FIRMS' DRIVE TO MAKE BUSINESS PROCESSES MORE EFFECTIVE GENERATES NEW IT JOBS

IT firms are now hiring

A NUMBER of IT companies in Slovakia have recently started looking for new employees. According to reports in the Slovak media, the IT sector, which was almost unaffected by layoffs during the economic crisis and currently employs over 60,000 high-tech professionals, is now eager to hire several hundred more experts. Companies currently advertising vacant positions include Eset, IBM, Dell and Hewlett-Packard, to mention just a few.

The IT sector is hunting for additional experts.The IT sector is hunting for additional experts. (Source: Reuters)

A NUMBER of IT companies in Slovakia have recently started looking for new employees. According to reports in the Slovak media, the IT sector, which was almost unaffected by layoffs during the economic crisis and currently employs over 60,000 high-tech professionals, is now eager to hire several hundred more experts. Companies currently advertising vacant positions include Eset, IBM, Dell and Hewlett-Packard, to mention just a few.

“After a period of stagnation and cost-cutting, companies are making their processes more effective and creating new projects resulting in new jobs in the IT segment,” Vladimír Šikura from the IT Association of Slovakia (ITAS), told The Slovak Spectator. “This is because one of the main characteristics of IT is innovation, not only at the technological level, but especially in implementation of information technologies within organisations. I believe that this ability to innovate and the resulting benefits, either in productivity or effectiveness, mean that even during an economic downturn the demand for IT does not decrease considerably.”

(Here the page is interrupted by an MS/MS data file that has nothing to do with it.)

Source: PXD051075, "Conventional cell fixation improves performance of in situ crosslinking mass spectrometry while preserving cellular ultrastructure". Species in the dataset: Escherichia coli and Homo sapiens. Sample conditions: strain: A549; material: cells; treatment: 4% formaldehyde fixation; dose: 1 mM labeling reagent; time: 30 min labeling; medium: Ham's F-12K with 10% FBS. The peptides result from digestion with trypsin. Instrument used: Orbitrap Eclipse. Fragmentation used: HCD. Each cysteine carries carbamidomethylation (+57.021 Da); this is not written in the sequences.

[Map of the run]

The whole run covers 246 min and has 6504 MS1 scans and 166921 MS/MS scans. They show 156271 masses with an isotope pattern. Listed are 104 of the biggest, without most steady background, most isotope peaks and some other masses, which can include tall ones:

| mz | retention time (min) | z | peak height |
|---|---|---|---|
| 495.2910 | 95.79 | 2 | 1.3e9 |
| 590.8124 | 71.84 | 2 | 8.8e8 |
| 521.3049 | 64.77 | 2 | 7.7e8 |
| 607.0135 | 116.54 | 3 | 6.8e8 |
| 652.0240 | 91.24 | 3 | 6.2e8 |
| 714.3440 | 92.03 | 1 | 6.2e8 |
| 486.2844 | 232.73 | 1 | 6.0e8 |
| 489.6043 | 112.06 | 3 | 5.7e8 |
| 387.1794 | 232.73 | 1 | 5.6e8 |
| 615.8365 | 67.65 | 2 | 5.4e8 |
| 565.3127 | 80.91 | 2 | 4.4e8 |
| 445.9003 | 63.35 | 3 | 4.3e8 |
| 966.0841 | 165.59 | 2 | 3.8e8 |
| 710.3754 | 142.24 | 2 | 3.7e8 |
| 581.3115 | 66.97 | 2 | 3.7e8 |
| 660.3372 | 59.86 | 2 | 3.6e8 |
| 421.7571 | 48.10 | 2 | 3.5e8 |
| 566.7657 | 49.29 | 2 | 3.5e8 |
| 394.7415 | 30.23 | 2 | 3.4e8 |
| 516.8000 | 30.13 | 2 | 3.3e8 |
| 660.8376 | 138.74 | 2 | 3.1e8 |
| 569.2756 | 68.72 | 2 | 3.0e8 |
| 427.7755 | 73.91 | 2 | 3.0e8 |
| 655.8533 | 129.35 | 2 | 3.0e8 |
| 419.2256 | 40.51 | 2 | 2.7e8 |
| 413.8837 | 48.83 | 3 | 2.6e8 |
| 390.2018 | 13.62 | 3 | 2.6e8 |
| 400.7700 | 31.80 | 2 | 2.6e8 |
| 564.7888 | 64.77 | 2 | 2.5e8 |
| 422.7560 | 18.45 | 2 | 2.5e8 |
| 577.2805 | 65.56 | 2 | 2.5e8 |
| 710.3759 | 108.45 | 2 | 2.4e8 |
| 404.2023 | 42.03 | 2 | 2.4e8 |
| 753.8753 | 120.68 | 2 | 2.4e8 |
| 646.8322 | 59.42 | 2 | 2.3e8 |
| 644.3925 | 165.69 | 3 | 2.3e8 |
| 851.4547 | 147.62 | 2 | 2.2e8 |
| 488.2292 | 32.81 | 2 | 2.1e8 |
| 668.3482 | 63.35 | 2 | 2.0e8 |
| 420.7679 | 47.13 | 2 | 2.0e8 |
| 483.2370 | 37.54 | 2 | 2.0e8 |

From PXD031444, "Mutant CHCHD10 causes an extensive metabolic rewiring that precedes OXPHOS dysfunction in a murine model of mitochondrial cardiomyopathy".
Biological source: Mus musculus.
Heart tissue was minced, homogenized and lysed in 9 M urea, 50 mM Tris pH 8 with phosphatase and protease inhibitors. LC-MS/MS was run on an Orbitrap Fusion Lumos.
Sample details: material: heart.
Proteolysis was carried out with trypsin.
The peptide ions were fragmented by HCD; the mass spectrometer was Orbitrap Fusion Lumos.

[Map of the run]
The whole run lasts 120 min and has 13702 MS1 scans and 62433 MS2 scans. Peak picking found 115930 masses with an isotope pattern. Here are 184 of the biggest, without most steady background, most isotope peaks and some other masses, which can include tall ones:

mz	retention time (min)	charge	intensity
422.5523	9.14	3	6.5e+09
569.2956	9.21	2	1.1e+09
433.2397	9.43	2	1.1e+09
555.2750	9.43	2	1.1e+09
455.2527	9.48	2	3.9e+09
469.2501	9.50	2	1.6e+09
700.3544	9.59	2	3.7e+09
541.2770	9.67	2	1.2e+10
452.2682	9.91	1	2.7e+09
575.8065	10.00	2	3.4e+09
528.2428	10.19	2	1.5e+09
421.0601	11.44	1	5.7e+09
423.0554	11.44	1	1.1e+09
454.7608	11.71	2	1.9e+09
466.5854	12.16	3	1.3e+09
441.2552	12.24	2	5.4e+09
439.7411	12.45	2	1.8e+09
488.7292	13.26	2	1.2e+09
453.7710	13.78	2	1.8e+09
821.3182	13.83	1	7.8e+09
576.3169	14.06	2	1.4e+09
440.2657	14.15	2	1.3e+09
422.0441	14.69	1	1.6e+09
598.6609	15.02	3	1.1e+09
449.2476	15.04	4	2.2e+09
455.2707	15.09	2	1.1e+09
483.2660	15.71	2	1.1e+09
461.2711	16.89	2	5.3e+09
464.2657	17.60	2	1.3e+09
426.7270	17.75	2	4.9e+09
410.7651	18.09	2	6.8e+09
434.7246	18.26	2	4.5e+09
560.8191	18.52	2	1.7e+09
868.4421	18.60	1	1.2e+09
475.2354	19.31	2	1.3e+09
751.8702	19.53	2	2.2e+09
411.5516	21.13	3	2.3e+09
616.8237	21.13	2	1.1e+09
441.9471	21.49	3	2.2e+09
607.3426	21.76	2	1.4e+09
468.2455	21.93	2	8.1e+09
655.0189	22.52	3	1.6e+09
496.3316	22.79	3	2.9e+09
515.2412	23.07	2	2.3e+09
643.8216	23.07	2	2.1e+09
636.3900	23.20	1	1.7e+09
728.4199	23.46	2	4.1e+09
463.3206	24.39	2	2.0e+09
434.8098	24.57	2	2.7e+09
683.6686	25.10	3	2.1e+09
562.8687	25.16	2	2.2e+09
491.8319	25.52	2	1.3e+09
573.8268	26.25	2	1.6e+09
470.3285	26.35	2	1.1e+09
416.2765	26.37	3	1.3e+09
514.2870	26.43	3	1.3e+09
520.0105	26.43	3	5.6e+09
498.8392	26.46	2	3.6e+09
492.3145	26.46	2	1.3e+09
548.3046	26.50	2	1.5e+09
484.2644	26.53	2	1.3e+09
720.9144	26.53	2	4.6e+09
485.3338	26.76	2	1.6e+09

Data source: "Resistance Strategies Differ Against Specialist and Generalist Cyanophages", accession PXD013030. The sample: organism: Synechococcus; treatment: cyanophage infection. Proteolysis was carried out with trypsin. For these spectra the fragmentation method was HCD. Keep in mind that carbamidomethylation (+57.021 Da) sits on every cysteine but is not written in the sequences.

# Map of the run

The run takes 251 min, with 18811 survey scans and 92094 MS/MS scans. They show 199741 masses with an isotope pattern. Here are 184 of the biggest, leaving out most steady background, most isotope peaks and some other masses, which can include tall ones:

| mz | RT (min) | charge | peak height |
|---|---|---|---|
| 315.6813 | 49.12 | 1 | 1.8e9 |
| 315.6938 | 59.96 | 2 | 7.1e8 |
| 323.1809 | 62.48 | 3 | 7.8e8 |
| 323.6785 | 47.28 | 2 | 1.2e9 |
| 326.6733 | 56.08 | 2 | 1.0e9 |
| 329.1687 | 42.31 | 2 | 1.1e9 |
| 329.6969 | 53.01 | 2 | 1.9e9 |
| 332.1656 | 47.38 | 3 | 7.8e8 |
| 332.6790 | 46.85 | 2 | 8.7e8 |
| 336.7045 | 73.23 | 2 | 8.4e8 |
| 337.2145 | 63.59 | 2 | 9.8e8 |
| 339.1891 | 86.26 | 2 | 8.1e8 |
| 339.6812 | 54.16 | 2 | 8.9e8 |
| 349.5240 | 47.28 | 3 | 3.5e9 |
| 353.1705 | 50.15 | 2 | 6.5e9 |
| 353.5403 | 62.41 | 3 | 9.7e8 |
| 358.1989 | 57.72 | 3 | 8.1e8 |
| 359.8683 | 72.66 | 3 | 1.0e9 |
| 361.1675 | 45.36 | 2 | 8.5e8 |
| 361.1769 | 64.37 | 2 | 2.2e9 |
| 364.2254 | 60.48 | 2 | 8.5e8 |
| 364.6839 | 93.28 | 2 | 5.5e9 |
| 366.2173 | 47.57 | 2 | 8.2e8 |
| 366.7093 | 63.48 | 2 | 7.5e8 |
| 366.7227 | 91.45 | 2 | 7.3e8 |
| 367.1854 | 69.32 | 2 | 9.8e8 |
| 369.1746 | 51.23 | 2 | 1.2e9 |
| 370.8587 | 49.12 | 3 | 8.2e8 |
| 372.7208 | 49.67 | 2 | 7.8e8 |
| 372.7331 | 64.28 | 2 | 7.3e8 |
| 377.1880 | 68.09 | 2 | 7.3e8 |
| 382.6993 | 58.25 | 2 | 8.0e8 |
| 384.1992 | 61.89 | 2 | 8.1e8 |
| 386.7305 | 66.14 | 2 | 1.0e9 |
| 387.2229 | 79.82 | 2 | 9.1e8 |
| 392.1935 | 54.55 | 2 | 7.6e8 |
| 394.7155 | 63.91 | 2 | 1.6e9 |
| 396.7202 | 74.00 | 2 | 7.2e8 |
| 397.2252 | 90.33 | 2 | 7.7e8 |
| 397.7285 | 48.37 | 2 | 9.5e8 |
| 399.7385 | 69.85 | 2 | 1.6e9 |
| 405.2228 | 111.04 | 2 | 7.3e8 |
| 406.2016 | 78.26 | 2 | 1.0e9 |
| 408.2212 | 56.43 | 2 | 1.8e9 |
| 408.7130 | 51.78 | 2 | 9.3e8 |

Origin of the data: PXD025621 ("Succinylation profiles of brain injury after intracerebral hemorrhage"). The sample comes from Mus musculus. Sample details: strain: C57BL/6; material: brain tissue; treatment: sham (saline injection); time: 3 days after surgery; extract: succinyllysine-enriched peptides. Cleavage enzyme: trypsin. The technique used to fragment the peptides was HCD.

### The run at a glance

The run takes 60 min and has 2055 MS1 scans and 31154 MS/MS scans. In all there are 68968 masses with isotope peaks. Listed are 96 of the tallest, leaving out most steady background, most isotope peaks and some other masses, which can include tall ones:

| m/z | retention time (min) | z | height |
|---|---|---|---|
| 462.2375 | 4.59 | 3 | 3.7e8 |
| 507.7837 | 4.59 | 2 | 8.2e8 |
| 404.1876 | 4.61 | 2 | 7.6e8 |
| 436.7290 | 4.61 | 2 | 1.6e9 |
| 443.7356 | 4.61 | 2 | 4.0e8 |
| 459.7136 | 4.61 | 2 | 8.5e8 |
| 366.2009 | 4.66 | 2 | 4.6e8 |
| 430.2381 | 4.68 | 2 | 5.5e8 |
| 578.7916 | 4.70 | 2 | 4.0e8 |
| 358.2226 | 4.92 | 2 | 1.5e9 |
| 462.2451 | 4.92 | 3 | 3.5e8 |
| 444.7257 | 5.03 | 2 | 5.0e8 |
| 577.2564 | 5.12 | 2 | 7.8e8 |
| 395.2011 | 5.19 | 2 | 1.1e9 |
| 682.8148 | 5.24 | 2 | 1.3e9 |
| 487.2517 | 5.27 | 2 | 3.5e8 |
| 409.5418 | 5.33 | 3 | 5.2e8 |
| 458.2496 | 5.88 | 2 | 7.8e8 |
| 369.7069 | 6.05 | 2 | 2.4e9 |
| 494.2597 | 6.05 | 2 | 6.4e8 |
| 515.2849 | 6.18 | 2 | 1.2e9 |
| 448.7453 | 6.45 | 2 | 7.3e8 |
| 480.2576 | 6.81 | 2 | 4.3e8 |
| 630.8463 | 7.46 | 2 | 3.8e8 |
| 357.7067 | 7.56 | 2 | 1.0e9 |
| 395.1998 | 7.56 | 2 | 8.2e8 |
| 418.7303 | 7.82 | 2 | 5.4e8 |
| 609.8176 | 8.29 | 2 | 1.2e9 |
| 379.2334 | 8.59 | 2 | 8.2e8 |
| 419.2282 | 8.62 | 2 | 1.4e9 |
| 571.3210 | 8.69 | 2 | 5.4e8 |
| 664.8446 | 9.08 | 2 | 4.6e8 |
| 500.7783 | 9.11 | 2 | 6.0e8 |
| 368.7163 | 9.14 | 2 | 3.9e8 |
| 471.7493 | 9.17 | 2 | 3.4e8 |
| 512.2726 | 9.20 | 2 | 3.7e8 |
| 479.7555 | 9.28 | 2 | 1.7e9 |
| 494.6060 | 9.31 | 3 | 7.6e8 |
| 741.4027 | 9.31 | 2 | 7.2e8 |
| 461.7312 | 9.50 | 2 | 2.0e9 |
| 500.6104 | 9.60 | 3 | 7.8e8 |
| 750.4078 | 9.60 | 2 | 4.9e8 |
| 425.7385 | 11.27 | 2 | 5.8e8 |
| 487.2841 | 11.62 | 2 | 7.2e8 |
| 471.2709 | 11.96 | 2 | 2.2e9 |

Moreover, because the recent economic crisis was global, international corporations sought new opportunities for savings and improved operational effectiveness by centralising their activities in remote administration centres.

“Thanks to this, paradoxically, the crisis has accelerated [the creation of] some new IT positions in Slovakia, especially in administration of ICT systems,” said Šikura.

Šikura hopes that the next development in the IT segment will focus more on specific projects, which have so far remained in the 'maybe sometime in the future' category. But it will be necessary to give such projects real structure and demonstrable processes, which can then be presented to clients in order to catch their attention.